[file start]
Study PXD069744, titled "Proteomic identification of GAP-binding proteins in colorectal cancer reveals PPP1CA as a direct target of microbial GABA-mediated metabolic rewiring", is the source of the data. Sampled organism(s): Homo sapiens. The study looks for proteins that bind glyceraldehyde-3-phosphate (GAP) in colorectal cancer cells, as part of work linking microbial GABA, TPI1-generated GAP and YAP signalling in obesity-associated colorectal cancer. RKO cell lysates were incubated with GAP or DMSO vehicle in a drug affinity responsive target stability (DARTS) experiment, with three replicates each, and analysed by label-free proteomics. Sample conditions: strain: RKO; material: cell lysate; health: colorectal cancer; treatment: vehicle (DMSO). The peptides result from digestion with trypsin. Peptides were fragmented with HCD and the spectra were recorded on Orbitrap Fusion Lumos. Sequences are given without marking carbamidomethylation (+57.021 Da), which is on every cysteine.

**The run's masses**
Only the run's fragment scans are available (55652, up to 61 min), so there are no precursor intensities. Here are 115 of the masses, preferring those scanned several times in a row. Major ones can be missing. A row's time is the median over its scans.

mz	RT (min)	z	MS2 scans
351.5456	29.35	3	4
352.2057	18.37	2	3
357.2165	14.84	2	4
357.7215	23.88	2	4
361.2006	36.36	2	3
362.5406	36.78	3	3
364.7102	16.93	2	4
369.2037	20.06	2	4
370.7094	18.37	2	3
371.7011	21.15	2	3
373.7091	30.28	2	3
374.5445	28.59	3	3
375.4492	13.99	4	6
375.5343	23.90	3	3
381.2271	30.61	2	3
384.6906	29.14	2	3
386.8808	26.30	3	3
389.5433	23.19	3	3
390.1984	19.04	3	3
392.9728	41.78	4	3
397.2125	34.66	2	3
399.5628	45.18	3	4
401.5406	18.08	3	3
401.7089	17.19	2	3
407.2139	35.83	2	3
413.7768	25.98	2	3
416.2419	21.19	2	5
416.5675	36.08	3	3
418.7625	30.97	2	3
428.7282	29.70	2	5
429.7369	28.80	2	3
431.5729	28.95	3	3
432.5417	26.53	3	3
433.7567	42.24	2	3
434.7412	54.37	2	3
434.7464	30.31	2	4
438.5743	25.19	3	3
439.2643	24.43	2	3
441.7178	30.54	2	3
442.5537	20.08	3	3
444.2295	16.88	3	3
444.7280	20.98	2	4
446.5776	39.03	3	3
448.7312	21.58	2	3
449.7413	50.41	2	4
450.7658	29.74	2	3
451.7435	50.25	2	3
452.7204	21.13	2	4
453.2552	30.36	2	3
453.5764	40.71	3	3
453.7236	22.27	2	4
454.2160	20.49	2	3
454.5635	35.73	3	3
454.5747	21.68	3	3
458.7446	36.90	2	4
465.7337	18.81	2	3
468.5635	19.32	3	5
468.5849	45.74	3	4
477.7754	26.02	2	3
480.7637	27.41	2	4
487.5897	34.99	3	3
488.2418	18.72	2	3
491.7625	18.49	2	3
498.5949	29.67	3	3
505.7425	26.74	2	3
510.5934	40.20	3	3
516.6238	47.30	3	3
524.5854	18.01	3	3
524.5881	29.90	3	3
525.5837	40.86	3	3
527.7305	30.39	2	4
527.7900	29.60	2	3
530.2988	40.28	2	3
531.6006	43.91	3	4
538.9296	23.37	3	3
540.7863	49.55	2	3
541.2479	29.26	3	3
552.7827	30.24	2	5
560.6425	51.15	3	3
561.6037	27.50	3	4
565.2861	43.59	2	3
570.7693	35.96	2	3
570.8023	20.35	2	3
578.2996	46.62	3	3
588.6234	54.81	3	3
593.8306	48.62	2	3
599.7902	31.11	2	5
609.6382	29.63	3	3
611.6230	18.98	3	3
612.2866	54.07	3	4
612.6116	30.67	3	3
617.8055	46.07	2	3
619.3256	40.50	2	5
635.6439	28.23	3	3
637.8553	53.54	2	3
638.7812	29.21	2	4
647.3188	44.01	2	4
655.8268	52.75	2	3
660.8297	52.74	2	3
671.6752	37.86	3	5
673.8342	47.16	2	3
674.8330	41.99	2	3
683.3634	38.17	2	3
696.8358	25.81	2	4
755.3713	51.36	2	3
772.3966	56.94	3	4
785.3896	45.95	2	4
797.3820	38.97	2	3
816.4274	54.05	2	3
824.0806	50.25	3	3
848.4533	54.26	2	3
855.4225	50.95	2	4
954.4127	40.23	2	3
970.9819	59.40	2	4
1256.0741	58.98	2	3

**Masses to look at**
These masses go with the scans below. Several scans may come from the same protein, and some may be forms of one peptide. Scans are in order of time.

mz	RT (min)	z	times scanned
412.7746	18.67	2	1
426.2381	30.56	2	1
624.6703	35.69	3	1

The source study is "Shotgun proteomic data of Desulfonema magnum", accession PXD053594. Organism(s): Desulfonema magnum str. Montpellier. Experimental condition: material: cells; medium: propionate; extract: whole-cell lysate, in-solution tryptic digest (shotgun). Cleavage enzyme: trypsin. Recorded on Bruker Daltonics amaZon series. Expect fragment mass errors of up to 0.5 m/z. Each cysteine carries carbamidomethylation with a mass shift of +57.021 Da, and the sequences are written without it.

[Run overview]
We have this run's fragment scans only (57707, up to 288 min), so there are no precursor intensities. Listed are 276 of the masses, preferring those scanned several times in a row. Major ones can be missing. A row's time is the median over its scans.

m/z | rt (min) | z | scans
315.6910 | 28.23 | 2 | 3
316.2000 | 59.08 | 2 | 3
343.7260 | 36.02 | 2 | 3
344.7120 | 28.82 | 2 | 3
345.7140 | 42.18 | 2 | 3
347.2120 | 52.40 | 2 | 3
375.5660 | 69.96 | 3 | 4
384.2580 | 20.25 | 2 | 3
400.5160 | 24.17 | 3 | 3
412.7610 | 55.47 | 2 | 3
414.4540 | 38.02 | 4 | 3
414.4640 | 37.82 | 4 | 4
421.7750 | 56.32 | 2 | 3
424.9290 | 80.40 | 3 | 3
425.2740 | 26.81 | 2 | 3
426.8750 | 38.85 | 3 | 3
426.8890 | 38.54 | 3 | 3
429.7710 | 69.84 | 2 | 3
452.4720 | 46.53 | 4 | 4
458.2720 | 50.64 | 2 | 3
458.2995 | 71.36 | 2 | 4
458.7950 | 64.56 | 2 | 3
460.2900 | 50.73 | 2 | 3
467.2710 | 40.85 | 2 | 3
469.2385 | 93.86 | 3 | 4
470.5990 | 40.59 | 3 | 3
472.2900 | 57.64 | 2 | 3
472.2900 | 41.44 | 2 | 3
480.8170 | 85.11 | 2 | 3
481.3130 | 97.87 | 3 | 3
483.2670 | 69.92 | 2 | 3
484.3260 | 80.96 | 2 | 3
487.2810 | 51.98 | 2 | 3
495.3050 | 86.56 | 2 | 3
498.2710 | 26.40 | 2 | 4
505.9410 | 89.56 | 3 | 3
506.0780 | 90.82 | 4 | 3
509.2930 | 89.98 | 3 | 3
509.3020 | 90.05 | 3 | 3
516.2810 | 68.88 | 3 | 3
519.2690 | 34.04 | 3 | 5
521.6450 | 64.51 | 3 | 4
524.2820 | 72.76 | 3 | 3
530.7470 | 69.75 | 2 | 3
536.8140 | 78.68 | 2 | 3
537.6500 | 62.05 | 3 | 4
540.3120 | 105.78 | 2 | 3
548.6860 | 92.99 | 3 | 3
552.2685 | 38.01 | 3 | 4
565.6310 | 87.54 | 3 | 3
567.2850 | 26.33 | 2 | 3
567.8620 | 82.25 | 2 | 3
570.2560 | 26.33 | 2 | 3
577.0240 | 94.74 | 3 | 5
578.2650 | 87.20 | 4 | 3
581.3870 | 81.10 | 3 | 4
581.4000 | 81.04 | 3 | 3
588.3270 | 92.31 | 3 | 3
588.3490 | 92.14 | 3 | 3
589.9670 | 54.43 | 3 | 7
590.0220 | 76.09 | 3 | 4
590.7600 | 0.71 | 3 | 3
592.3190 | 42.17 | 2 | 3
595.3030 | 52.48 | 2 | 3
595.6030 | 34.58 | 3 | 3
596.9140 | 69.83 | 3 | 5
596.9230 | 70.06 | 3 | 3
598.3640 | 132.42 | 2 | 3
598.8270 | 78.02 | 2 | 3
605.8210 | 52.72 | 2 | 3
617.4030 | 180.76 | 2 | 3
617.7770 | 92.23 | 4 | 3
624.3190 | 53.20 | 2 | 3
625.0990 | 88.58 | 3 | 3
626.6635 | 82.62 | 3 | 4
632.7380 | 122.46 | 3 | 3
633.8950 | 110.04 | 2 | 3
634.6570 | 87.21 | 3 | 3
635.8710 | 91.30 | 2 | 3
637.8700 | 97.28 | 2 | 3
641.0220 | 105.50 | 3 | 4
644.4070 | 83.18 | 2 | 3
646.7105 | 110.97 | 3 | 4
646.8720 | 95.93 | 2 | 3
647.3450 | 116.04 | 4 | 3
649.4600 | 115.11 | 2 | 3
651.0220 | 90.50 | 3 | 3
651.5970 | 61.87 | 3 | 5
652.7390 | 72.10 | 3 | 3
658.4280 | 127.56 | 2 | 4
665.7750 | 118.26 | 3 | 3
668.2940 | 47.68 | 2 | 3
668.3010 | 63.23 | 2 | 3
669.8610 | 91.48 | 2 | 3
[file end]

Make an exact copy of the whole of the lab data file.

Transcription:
Study PXD069744, titled "Proteomic identification of GAP-binding proteins in colorectal cancer reveals PPP1CA as a direct target of microbial GABA-mediated metabolic rewiring", is the source of the data. Sampled organism(s): Homo sapiens. The study looks for proteins that bind glyceraldehyde-3-phosphate (GAP) in colorectal cancer cells, as part of work linking microbial GABA, TPI1-generated GAP and YAP signalling in obesity-associated colorectal cancer. RKO cell lysates were incubated with GAP or DMSO vehicle in a drug affinity responsive target stability (DARTS) experiment, with three replicates each, and analysed by label-free proteomics. Sample conditions: strain: RKO; material: cell lysate; health: colorectal cancer; treatment: vehicle (DMSO). The peptides result from digestion with trypsin. Peptides were fragmented with HCD and the spectra were recorded on Orbitrap Fusion Lumos. Sequences are given without marking carbamidomethylation (+57.021 Da), which is on every cysteine.

**The run's masses**
Only the run's fragment scans are available (55652, up to 61 min), so there are no precursor intensities. Here are 115 of the masses, preferring those scanned several times in a row. Major ones can be missing. A row's time is the median over its scans.

mz	RT (min)	z	MS2 scans
351.5456	29.35	3	4
352.2057	18.37	2	3
357.2165	14.84	2	4
357.7215	23.88	2	4
361.2006	36.36	2	3
362.5406	36.78	3	3
364.7102	16.93	2	4
369.2037	20.06	2	4
370.7094	18.37	2	3
371.7011	21.15	2	3
373.7091	30.28	2	3
374.5445	28.59	3	3
375.4492	13.99	4	6
375.5343	23.90	3	3
381.2271	30.61	2	3
384.6906	29.14	2	3
386.8808	26.30	3	3
389.5433	23.19	3	3
390.1984	19.04	3	3
392.9728	41.78	4	3
397.2125	34.66	2	3
399.5628	45.18	3	4
401.5406	18.08	3	3
401.7089	17.19	2	3
407.2139	35.83	2	3
413.7768	25.98	2	3
416.2419	21.19	2	5
416.5675	36.08	3	3
418.7625	30.97	2	3
428.7282	29.70	2	5
429.7369	28.80	2	3
431.5729	28.95	3	3
432.5417	26.53	3	3
433.7567	42.24	2	3
434.7412	54.37	2	3
434.7464	30.31	2	4
438.5743	25.19	3	3
439.2643	24.43	2	3
441.7178	30.54	2	3
442.5537	20.08	3	3
444.2295	16.88	3	3
444.7280	20.98	2	4
446.5776	39.03	3	3
448.7312	21.58	2	3
449.7413	50.41	2	4
450.7658	29.74	2	3
451.7435	50.25	2	3
452.7204	21.13	2	4
453.2552	30.36	2	3
453.5764	40.71	3	3
453.7236	22.27	2	4
454.2160	20.49	2	3
454.5635	35.73	3	3
454.5747	21.68	3	3
458.7446	36.90	2	4
465.7337	18.81	2	3
468.5635	19.32	3	5
468.5849	45.74	3	4
477.7754	26.02	2	3
480.7637	27.41	2	4
487.5897	34.99	3	3
488.2418	18.72	2	3
491.7625	18.49	2	3
498.5949	29.67	3	3
505.7425	26.74	2	3
510.5934	40.20	3	3
516.6238	47.30	3	3
524.5854	18.01	3	3
524.5881	29.90	3	3
525.5837	40.86	3	3
527.7305	30.39	2	4
527.7900	29.60	2	3
530.2988	40.28	2	3
531.6006	43.91	3	4
538.9296	23.37	3	3
540.7863	49.55	2	3
541.2479	29.26	3	3
552.7827	30.24	2	5
560.6425	51.15	3	3
561.6037	27.50	3	4
565.2861	43.59	2	3
570.7693	35.96	2	3
570.8023	20.35	2	3
578.2996	46.62	3	3
588.6234	54.81	3	3
593.8306	48.62	2	3
599.7902	31.11	2	5
609.6382	29.63	3	3
611.6230	18.98	3	3
612.2866	54.07	3	4
612.6116	30.67	3	3
617.8055	46.07	2	3
619.3256	40.50	2	5
635.6439	28.23	3	3
637.8553	53.54	2	3
638.7812	29.21	2	4
647.3188	44.01	2	4
655.8268	52.75	2	3
660.8297	52.74	2	3
671.6752	37.86	3	5
673.8342	47.16	2	3
674.8330	41.99	2	3
683.3634	38.17	2	3
696.8358	25.81	2	4
755.3713	51.36	2	3
772.3966	56.94	3	4
785.3896	45.95	2	4
797.3820	38.97	2	3
816.4274	54.05	2	3
824.0806	50.25	3	3
848.4533	54.26	2	3
855.4225	50.95	2	4
954.4127	40.23	2	3
970.9819	59.40	2	4
1256.0741	58.98	2	3

**Masses to look at**
These masses go with the scans below. Several scans may come from the same protein, and some may be forms of one peptide. Scans are in order of time.

mz	RT (min)	z	times scanned
412.7746	18.67	2	1
426.2381	30.56	2	1
624.6703	35.69	3	1

The source study is "Shotgun proteomic data of Desulfonema magnum", accession PXD053594. Organism(s): Desulfonema magnum str. Montpellier. Experimental condition: material: cells; medium: propionate; extract: whole-cell lysate, in-solution tryptic digest (shotgun). Cleavage enzyme: trypsin. Recorded on Bruker Daltonics amaZon series. Expect fragment mass errors of up to 0.5 m/z. Each cysteine carries carbamidomethylation with a mass shift of +57.021 Da, and the sequences are written without it.

[Run overview]
We have this run's fragment scans only (57707, up to 288 min), so there are no precursor intensities. Listed are 276 of the masses, preferring those scanned several times in a row. Major ones can be missing. A row's time is the median over its scans.

m/z | rt (min) | z | scans
315.6910 | 28.23 | 2 | 3
316.2000 | 59.08 | 2 | 3
343.7260 | 36.02 | 2 | 3
344.7120 | 28.82 | 2 | 3
345.7140 | 42.18 | 2 | 3
347.2120 | 52.40 | 2 | 3
375.5660 | 69.96 | 3 | 4
384.2580 | 20.25 | 2 | 3
400.5160 | 24.17 | 3 | 3
412.7610 | 55.47 | 2 | 3
414.4540 | 38.02 | 4 | 3
414.4640 | 37.82 | 4 | 4
421.7750 | 56.32 | 2 | 3
424.9290 | 80.40 | 3 | 3
425.2740 | 26.81 | 2 | 3
426.8750 | 38.85 | 3 | 3
426.8890 | 38.54 | 3 | 3
429.7710 | 69.84 | 2 | 3
452.4720 | 46.53 | 4 | 4
458.2720 | 50.64 | 2 | 3
458.2995 | 71.36 | 2 | 4
458.7950 | 64.56 | 2 | 3
460.2900 | 50.73 | 2 | 3
467.2710 | 40.85 | 2 | 3
469.2385 | 93.86 | 3 | 4
470.5990 | 40.59 | 3 | 3
472.2900 | 57.64 | 2 | 3
472.2900 | 41.44 | 2 | 3
480.8170 | 85.11 | 2 | 3
481.3130 | 97.87 | 3 | 3
483.2670 | 69.92 | 2 | 3
484.3260 | 80.96 | 2 | 3
487.2810 | 51.98 | 2 | 3
495.3050 | 86.56 | 2 | 3
498.2710 | 26.40 | 2 | 4
505.9410 | 89.56 | 3 | 3
506.0780 | 90.82 | 4 | 3
509.2930 | 89.98 | 3 | 3
509.3020 | 90.05 | 3 | 3
516.2810 | 68.88 | 3 | 3
519.2690 | 34.04 | 3 | 5
521.6450 | 64.51 | 3 | 4
524.2820 | 72.76 | 3 | 3
530.7470 | 69.75 | 2 | 3
536.8140 | 78.68 | 2 | 3
537.6500 | 62.05 | 3 | 4
540.3120 | 105.78 | 2 | 3
548.6860 | 92.99 | 3 | 3
552.2685 | 38.01 | 3 | 4
565.6310 | 87.54 | 3 | 3
567.2850 | 26.33 | 2 | 3
567.8620 | 82.25 | 2 | 3
570.2560 | 26.33 | 2 | 3
577.0240 | 94.74 | 3 | 5
578.2650 | 87.20 | 4 | 3
581.3870 | 81.10 | 3 | 4
581.4000 | 81.04 | 3 | 3
588.3270 | 92.31 | 3 | 3
588.3490 | 92.14 | 3 | 3
589.9670 | 54.43 | 3 | 7
590.0220 | 76.09 | 3 | 4
590.7600 | 0.71 | 3 | 3
592.3190 | 42.17 | 2 | 3
595.3030 | 52.48 | 2 | 3
595.6030 | 34.58 | 3 | 3
596.9140 | 69.83 | 3 | 5
596.9230 | 70.06 | 3 | 3
598.3640 | 132.42 | 2 | 3
598.8270 | 78.02 | 2 | 3
605.8210 | 52.72 | 2 | 3
617.4030 | 180.76 | 2 | 3
617.7770 | 92.23 | 4 | 3
624.3190 | 53.20 | 2 | 3
625.0990 | 88.58 | 3 | 3
626.6635 | 82.62 | 3 | 4
632.7380 | 122.46 | 3 | 3
633.8950 | 110.04 | 2 | 3
634.6570 | 87.21 | 3 | 3
635.8710 | 91.30 | 2 | 3
637.8700 | 97.28 | 2 | 3
641.0220 | 105.50 | 3 | 4
644.4070 | 83.18 | 2 | 3
646.7105 | 110.97 | 3 | 4
646.8720 | 95.93 | 2 | 3
647.3450 | 116.04 | 4 | 3
649.4600 | 115.11 | 2 | 3
651.0220 | 90.50 | 3 | 3
651.5970 | 61.87 | 3 | 5
652.7390 | 72.10 | 3 | 3
658.4280 | 127.56 | 2 | 4
665.7750 | 118.26 | 3 | 3
668.2940 | 47.68 | 2 | 3
668.3010 | 63.23 | 2 | 3
669.8610 | 91.48 | 2 | 3